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  • E.G. Maladroit

'Darkness at Noon' - A book everyone should read

‘Darkness at Noon’ is a study of complicity and guilt, which is what makes it so superior to other, more obvious, condemnations of Stalin in literature. Rubashov is distinctly unlikeable throughout – far from the helpless ‘victim’ some reviewers try to portray him as, he is to blame for a number of atrocities under the regime, including personally betraying a series of characters. He is also generally repulsive – his memories of any female figures throughout the book are always accompanied by a detailed description of their breasts, whilst there is a certain ambiguity around his relationship with a key victim of the book – Arlova – whose lack of reaction to his (being her boss, so holding direct authority over her) consistent molesting of her, he takes as consent. This benefits the book greatly, as it prevents the audience from over identifying or hugely sympathising with Rubashov, which makes his fate less black and white – to a certain extent, he is simply meeting the fate he deserves (something reaffirmed by his consistent refusal to accept responsibility for his actions). And yet, there is sympathy: Koestler’s aforementioned experiences of imprisonment, where he was kept in solitary confinement, expecting death, means he constructs a believable and harrowing narrative surrounding Rubashov’s possible execution, where one can plainly feel the horror of what is about to happen – the final conversations of the book, tapped between Rubashov and his neighbouring cell mate, are particularly moving. To me, the willingness not to fetishize victimhood with one-note sympathy trap characters makes the book infinitely more valuable, because it allows crimes to be condemnable within themselves, rather than exaggerating their ‘badness’ with stale ‘good guy’ characters for dramatic effect.

This lack of reverting to black and white pretensions is furthered by the ideological dialogue the book creates – often carrying a debate over the ‘the end justifies the means’ philosophy which Rubashov both perpetrates and fights against. This is emphasised by some of the other central characters – Ivanov and Gletkin, prison guards – who assist this narrative of questioning, justifying the ideology from different perspectives. In a way, it oddly validates what happens, making the choices being made understandable rather than inexplicable contemptible acts of violence – it avoids the simple demonisation of ‘the party’ created in Animal Farm, where all crimes are disingenuously simplified to corruption, something which mischaracterises the Stalinist USSR, in my opinion. Instead, it allows the ideology of Stalinism to be questioned for its real flaws.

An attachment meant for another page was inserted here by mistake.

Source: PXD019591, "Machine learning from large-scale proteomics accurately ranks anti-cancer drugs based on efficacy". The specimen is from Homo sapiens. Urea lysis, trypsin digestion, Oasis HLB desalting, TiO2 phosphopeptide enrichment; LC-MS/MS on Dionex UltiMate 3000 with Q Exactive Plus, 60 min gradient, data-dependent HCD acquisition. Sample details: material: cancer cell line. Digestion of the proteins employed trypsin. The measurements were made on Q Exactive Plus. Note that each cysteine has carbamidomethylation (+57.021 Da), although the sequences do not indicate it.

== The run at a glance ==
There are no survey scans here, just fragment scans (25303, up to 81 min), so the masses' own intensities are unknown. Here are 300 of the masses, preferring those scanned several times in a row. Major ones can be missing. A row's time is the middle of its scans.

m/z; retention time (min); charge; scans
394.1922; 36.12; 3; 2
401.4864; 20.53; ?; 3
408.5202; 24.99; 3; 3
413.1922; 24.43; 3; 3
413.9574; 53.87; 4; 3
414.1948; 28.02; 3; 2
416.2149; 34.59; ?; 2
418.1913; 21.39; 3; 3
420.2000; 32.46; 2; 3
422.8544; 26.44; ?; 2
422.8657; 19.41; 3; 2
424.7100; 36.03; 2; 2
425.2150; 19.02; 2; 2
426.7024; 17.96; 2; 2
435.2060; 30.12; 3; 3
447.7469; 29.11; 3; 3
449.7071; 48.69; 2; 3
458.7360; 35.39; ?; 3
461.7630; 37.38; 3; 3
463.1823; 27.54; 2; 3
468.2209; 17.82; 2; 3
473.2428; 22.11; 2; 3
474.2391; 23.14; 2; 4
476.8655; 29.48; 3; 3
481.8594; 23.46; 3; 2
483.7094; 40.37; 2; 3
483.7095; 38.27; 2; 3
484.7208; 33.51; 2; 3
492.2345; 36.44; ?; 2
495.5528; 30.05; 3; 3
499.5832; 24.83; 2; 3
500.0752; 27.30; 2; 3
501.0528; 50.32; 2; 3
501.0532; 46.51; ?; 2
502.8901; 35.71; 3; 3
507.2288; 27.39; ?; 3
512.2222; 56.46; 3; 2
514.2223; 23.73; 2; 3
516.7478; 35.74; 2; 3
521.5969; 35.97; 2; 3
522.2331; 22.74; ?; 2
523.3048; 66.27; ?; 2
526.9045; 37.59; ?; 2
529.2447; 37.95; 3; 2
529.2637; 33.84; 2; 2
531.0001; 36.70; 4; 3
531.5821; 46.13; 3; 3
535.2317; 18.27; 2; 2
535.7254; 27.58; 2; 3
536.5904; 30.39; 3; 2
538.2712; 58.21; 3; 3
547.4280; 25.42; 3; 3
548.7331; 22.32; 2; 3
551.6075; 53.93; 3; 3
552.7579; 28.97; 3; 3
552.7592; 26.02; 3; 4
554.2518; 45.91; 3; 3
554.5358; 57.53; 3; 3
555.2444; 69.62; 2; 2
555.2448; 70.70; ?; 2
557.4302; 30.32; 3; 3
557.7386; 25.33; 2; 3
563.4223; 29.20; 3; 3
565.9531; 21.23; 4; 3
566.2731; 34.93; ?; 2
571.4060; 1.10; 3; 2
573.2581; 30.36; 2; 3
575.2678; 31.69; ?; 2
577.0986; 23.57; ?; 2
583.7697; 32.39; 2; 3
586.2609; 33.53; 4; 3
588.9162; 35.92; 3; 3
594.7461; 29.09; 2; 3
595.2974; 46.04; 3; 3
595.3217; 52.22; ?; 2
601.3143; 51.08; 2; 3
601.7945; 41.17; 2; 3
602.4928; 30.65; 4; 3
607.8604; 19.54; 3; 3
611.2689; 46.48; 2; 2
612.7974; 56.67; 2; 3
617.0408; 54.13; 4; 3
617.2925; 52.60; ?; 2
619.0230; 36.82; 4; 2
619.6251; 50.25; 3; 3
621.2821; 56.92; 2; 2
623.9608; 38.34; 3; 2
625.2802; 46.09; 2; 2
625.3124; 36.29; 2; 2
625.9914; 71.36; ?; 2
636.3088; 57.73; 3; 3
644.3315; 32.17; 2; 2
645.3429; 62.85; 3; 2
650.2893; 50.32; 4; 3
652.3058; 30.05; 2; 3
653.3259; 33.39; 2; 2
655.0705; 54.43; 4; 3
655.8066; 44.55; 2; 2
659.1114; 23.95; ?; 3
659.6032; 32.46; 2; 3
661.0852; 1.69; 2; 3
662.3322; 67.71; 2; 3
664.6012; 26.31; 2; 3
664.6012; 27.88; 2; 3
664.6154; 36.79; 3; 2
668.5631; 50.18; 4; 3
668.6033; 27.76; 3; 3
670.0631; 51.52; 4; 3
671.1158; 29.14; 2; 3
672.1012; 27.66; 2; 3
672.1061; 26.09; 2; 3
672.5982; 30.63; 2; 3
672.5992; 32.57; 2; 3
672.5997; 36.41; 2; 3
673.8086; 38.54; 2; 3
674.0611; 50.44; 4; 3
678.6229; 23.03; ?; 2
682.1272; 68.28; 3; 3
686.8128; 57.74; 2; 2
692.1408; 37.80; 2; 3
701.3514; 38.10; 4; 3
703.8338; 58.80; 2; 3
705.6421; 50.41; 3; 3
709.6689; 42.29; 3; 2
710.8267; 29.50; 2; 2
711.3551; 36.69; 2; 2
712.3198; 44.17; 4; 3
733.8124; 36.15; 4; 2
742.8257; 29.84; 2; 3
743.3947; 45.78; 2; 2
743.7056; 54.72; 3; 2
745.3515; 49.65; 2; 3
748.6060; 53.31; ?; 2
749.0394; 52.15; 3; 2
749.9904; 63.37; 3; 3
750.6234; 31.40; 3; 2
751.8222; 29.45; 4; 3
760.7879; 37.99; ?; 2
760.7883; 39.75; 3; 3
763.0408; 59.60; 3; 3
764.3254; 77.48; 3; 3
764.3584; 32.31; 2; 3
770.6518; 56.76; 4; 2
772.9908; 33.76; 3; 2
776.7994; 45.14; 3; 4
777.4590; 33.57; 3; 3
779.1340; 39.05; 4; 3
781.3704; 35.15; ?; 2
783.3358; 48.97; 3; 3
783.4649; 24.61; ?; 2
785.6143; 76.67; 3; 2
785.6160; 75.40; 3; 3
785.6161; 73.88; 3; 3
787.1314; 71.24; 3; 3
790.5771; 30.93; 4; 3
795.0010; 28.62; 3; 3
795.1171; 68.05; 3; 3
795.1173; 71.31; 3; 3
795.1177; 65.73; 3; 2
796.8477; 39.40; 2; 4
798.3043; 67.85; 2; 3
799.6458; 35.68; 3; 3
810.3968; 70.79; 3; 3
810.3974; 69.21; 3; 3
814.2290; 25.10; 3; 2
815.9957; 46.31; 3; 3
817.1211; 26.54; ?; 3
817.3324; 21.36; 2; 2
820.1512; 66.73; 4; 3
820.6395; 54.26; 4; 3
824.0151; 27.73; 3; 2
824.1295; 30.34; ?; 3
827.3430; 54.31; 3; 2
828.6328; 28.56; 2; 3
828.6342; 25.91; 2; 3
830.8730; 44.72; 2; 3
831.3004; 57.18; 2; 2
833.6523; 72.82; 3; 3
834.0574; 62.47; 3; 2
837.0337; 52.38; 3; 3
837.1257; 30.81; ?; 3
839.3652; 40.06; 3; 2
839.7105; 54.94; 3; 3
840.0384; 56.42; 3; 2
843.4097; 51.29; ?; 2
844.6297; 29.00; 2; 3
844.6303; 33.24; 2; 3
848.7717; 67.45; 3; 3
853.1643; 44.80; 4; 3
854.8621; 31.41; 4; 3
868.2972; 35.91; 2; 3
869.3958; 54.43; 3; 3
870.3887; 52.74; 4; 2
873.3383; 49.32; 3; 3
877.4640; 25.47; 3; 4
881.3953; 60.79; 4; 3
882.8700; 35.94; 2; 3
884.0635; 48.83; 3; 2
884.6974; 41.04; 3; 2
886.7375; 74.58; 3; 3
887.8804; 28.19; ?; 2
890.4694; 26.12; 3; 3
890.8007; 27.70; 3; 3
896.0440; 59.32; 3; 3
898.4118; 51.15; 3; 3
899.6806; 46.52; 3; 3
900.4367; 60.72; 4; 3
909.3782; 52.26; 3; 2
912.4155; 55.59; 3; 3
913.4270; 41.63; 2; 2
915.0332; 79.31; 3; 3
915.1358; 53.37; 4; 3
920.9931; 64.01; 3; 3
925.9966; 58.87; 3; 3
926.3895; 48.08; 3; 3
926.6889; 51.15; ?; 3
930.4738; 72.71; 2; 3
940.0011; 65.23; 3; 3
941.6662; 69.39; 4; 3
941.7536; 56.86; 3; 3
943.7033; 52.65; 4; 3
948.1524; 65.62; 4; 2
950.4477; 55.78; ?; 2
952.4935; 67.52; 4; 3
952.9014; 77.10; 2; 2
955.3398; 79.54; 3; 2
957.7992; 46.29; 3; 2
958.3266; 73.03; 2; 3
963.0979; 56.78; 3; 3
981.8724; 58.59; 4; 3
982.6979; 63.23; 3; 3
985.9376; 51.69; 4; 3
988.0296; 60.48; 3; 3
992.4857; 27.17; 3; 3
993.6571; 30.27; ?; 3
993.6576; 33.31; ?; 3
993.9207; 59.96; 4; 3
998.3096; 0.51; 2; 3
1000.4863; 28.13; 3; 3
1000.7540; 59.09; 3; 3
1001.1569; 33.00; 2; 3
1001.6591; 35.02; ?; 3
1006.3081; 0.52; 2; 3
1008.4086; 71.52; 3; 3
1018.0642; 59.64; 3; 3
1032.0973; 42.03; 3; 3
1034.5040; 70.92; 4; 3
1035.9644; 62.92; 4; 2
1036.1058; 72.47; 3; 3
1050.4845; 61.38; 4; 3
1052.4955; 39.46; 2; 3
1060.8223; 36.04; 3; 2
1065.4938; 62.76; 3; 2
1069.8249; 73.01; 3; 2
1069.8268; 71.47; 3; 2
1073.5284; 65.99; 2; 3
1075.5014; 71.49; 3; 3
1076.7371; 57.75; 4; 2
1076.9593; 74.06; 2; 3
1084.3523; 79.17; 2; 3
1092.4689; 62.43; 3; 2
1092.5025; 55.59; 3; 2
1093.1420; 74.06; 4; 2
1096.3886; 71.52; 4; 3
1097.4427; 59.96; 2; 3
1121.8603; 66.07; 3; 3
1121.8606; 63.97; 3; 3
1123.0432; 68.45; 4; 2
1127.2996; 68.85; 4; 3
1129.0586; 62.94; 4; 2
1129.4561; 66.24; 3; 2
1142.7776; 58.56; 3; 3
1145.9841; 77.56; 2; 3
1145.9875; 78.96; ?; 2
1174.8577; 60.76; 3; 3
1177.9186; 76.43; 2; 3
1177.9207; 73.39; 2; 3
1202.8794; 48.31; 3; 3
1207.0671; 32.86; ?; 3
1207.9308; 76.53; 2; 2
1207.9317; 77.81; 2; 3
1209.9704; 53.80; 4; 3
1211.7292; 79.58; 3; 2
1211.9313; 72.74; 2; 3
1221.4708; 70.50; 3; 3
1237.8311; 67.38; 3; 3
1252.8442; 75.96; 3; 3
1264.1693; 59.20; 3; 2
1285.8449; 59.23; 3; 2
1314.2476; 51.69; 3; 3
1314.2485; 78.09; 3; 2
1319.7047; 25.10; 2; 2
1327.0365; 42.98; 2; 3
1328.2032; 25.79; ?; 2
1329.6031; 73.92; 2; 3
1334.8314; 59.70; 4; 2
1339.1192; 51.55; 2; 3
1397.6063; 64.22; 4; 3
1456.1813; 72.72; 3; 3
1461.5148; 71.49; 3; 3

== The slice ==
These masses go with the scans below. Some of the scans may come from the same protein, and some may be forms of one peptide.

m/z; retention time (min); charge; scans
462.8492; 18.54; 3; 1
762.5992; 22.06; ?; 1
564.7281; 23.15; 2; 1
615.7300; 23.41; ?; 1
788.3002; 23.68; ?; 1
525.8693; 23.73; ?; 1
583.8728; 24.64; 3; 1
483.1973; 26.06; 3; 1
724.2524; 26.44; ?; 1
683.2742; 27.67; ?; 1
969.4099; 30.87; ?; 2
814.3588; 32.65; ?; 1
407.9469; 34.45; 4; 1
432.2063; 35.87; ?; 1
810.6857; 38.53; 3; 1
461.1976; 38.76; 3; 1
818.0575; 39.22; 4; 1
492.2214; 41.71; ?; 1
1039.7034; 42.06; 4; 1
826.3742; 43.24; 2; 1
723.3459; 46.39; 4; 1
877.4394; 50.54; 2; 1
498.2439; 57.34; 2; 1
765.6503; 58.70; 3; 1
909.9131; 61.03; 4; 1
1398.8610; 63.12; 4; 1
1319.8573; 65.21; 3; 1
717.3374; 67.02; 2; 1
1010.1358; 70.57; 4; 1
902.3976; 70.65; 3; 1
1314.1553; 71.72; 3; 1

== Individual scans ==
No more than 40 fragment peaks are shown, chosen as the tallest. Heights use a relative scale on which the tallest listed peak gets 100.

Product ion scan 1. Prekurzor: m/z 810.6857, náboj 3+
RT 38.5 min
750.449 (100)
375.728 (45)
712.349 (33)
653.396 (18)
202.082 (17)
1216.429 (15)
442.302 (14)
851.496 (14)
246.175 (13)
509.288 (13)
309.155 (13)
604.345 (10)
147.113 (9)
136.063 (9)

Finally, I feel it also perfectly epitomises what dystopian fictions should aim for. The reassignment of proper nouns, such as the names of countries (Nazi Germany is referred to as ‘The Dictatorship’ whilst the Soviet Government is simply ‘The Party’), allows an uncontrived sense of the ominous potential these societies hold in appearing anywhere. It prevents it from becoming too specific to the era on which is was closely based. It is uncontrived as it does not come across as a forced storyline of ‘this could happen to you’, which is partially a merit of it not being set in the future (instead it’s in more of an abstract, ambiguous time period), and its fixation on portraying real events (making it far more impactful than the fantastical happenings implied by animal farm, a book any self-respecting historian should scorn).

To conclude: I have an immense passion for Darkness at Noon, and I thoroughly recommend reading it to everyone. It is short – around 200 pages – and yet highly refined and impactful. A successful dystopia, critique of Stalinist ideology and, overall, simply a moving and emotionally complex story. Regardless of your interests, it is an engrossing book that can be easily read within a day – and is well worth it. I went as far as to choose to base an entire coursework essay off of it - it's undoubtedly one of my favorite books.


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